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25th World Congress on Cancer Science and Therapy

Baltimore, USA

Hediye Nese Cinar

Food and Drug Administration, USA

Title: Organelle genome polymorphisms: A molecular epidemiology tool for differentiation of cyclospora cayetanensis isolates during foodborne outbreaks


Biography: Hediye Nese Cinar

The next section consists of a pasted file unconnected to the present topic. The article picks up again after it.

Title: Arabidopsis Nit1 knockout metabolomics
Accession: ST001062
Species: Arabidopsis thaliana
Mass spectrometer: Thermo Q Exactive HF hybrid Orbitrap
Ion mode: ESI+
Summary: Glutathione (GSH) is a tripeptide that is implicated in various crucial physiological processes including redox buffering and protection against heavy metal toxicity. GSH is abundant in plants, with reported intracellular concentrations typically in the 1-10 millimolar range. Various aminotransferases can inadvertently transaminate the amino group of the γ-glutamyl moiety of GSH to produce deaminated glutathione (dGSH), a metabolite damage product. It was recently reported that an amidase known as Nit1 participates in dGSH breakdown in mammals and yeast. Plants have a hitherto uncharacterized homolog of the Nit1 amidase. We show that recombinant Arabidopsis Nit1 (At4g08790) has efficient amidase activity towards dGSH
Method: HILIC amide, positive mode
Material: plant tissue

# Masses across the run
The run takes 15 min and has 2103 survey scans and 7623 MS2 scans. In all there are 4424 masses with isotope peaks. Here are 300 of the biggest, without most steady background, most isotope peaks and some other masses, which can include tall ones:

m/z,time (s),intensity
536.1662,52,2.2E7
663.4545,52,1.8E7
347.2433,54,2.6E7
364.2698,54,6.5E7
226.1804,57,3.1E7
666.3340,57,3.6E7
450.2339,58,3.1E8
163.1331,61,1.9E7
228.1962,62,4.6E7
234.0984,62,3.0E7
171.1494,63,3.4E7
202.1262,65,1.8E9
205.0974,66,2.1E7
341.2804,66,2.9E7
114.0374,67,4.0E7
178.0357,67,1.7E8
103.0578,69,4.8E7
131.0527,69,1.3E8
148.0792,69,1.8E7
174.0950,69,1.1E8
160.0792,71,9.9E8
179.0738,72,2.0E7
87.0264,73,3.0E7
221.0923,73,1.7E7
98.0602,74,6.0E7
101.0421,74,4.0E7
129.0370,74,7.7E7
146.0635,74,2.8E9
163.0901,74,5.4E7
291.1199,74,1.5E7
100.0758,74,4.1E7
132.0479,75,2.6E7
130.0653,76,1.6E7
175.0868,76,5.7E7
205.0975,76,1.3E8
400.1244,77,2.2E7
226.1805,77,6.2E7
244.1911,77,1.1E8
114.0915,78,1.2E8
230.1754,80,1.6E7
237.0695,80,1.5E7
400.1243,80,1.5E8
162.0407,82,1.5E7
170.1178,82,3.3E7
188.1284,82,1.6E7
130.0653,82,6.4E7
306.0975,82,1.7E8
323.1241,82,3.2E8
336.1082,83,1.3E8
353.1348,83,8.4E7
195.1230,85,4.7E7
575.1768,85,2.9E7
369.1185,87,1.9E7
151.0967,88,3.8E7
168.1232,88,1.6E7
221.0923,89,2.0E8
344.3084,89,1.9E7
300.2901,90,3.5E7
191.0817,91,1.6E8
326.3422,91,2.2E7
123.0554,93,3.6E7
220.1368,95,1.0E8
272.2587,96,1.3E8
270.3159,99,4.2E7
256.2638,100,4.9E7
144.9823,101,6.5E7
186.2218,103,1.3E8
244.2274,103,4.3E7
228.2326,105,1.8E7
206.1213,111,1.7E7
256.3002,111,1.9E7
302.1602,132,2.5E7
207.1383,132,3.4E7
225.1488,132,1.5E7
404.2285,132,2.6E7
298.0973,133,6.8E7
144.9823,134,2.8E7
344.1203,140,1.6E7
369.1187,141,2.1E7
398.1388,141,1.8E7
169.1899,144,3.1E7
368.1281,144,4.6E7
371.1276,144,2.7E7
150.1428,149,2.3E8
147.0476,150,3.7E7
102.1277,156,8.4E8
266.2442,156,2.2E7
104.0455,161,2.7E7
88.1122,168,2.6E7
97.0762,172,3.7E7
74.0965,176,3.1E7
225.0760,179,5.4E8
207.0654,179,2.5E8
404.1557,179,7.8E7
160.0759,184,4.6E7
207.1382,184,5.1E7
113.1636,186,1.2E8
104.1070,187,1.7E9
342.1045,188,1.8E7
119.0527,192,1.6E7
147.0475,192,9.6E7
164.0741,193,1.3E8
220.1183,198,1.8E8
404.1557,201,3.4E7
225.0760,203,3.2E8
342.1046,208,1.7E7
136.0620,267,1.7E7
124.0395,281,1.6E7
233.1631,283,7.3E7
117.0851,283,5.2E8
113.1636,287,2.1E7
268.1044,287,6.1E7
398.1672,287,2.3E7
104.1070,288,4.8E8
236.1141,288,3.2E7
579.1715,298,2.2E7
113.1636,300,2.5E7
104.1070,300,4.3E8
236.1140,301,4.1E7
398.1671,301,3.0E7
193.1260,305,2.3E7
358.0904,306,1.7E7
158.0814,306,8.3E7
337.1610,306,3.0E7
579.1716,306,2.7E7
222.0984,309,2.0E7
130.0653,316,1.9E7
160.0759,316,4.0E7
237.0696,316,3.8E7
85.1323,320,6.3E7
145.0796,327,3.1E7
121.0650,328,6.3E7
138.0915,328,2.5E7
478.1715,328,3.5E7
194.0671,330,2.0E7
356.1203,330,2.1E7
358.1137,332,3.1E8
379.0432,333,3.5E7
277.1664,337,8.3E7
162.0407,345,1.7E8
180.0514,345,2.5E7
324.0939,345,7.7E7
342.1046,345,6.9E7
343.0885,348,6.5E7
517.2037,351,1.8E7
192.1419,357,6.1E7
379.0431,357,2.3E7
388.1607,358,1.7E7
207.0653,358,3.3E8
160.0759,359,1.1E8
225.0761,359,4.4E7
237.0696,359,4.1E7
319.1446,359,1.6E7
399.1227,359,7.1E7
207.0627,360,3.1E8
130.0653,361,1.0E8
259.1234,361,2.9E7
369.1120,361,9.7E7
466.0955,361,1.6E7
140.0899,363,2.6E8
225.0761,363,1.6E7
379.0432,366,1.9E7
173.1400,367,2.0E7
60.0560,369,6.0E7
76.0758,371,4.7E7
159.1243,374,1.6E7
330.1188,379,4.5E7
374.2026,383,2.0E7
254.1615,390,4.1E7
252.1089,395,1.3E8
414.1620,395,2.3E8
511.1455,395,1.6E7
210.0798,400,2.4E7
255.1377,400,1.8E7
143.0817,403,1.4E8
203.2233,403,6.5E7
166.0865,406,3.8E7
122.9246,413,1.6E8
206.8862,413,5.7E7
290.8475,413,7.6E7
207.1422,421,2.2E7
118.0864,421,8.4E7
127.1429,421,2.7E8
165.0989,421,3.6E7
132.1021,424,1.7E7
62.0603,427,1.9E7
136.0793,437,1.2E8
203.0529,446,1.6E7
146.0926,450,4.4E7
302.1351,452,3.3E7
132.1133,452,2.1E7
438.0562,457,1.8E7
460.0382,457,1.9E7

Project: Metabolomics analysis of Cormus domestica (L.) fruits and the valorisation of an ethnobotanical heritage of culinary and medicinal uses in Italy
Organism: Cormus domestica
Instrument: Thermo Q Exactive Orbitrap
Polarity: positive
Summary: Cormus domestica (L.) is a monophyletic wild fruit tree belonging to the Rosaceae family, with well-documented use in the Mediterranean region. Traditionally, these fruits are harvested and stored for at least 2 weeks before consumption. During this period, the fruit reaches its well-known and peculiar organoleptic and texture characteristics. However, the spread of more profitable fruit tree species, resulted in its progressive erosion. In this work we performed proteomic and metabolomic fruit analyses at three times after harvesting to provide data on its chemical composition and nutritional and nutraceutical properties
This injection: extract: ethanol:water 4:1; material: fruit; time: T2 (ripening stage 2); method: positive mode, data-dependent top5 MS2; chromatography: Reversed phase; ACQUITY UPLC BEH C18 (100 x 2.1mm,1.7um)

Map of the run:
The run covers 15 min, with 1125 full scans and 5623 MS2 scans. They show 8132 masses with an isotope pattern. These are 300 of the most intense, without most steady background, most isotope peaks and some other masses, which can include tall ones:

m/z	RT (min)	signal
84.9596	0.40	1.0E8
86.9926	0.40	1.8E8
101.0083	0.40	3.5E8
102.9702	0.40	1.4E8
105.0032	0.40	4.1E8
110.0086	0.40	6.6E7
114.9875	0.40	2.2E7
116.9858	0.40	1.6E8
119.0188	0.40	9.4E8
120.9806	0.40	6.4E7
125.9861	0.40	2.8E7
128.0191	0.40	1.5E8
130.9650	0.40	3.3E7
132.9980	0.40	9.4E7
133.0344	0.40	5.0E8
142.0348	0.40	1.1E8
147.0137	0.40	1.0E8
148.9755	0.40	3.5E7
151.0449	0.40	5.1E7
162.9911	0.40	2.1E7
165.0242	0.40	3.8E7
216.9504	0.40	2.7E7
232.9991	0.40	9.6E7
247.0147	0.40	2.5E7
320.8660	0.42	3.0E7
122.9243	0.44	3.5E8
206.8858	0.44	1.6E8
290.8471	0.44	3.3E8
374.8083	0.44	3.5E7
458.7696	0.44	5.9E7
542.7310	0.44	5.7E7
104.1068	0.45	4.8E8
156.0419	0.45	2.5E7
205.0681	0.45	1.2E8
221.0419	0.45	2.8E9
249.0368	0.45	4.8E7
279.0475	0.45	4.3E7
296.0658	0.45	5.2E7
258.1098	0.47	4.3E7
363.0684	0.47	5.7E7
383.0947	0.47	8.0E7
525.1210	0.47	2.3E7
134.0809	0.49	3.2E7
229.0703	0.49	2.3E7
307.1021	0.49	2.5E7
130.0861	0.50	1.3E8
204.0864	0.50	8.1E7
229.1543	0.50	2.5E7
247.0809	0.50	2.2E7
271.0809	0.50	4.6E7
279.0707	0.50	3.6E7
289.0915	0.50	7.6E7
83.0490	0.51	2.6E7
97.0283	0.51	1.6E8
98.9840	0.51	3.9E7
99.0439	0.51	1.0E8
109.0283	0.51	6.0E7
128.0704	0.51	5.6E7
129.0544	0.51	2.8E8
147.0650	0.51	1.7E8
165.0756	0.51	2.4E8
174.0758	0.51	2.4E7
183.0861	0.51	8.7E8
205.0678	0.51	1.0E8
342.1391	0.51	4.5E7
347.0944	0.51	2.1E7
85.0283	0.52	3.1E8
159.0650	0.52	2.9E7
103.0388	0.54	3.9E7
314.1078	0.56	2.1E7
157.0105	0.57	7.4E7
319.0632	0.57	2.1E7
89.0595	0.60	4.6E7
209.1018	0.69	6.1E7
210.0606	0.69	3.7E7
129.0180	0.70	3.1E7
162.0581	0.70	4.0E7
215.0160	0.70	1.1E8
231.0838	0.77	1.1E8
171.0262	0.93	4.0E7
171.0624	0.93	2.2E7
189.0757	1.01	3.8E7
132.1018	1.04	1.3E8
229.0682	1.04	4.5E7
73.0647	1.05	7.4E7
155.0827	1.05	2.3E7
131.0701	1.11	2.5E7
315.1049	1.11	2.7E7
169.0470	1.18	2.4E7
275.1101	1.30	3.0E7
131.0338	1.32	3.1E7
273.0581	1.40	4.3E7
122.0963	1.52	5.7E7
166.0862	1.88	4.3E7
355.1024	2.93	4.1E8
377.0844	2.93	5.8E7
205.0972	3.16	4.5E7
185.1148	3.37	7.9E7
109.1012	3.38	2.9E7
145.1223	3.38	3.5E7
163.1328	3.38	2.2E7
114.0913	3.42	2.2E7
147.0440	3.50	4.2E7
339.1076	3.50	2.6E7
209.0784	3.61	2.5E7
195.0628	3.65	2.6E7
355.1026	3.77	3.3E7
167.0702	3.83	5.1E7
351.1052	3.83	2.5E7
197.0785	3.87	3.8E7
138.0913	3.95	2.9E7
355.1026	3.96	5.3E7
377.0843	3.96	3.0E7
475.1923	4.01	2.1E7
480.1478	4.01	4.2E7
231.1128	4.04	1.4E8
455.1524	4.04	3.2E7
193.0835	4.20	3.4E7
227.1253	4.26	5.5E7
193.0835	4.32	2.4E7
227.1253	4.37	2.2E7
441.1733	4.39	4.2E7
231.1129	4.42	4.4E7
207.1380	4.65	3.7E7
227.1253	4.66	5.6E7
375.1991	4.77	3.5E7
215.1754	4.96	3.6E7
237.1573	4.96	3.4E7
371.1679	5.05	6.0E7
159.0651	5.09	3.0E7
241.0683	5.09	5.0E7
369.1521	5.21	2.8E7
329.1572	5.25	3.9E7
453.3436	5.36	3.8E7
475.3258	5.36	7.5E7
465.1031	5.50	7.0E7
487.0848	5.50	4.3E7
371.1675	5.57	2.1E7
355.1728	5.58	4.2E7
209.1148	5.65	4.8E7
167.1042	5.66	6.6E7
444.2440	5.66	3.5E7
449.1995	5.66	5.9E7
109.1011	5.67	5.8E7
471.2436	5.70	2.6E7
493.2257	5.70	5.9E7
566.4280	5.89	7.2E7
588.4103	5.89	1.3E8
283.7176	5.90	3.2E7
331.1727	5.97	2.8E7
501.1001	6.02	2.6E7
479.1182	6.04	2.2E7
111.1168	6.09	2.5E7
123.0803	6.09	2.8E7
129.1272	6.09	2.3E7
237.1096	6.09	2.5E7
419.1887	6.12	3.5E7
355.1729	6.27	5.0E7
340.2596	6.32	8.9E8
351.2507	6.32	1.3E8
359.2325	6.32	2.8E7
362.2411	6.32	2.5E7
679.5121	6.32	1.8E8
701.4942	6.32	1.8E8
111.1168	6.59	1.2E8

Cyclospora cayetanensis is a coccidian apicomplexan parasite causing large outbreaks in different countries, including the US. The surveillance data collected by the CDC between 1996-2015 indicated that C. cayetanensis is the second most common cause of illness and outbreaks in the U.S. associated with imported foods regulated by FDA. Cyclosporiasis outbreak investigations are limited by the absence of molecular epidemiological tools for tracebacks. Due to difficulties in the recovery of the oocysts from produce and clinical samples, the unculturable nature of the organism, and limitations in efficient DNA extraction, until recently very little C. cayetanensis genomic information was available. In different apicomplexan parasites, multicopy organellar DNA such as mitochondrial and apicoplast genomes have been used for detection and molecular epidemiology analysis. We developed genomic workflows to obtain complete mitochondrial and apicoplast genome sequences from contaminated foods and clinical samples, for differentiation of C. cayetanensis isolates. The 6274 bp C. cayetanensis mitochondrial genome was amplified by PCR in four overlapping amplicons from genomic DNA extracted directly from cilantro spiked with oocysts, and from clinical stool samples. DNA sequence libraries of pooled amplicons were prepared using the Ovation Ultralow System library kit (NuGEN technologies) and sequenced using MiSeq. To obtain larger apicoplast genomes (34 kb), oocysts were purified from clinical stool samples. Genomic DNA was extracted from purified oocysts, NGS libraries were prepared using the Ovation Ultralow System library kit and sequenced using Miseq. Sequence reads were assembled using CLC Genomics WorkBench, and Geneious programs, to map to a reference C. cayetanensis mitochondria or apicoplast genome. The PCR amplification combined with NGS sequencing approach allowed us to sequence complete mitochondrial genomes directly from produce samples seeded with C. cayetanensis oocysts, and from stool samples. We were able to obtain whole apicoplast sequences from purified oocysts isolated from clinical stool samples. SNP profiles of both mitochondria and apicoplast genomes exhibited discriminatory power based on geographical metadata. C. cayetanensis isolates from different states grouped together in an evolutionary tree, suggesting that genomic analyses of mitochondria and apicoplast sequences may help to link outbreak cases to the source. The described approaches will facilitate the application of genomics tools to epidemiologically link C. cayetanensis identified in clinical and food samples during outbreak investigations.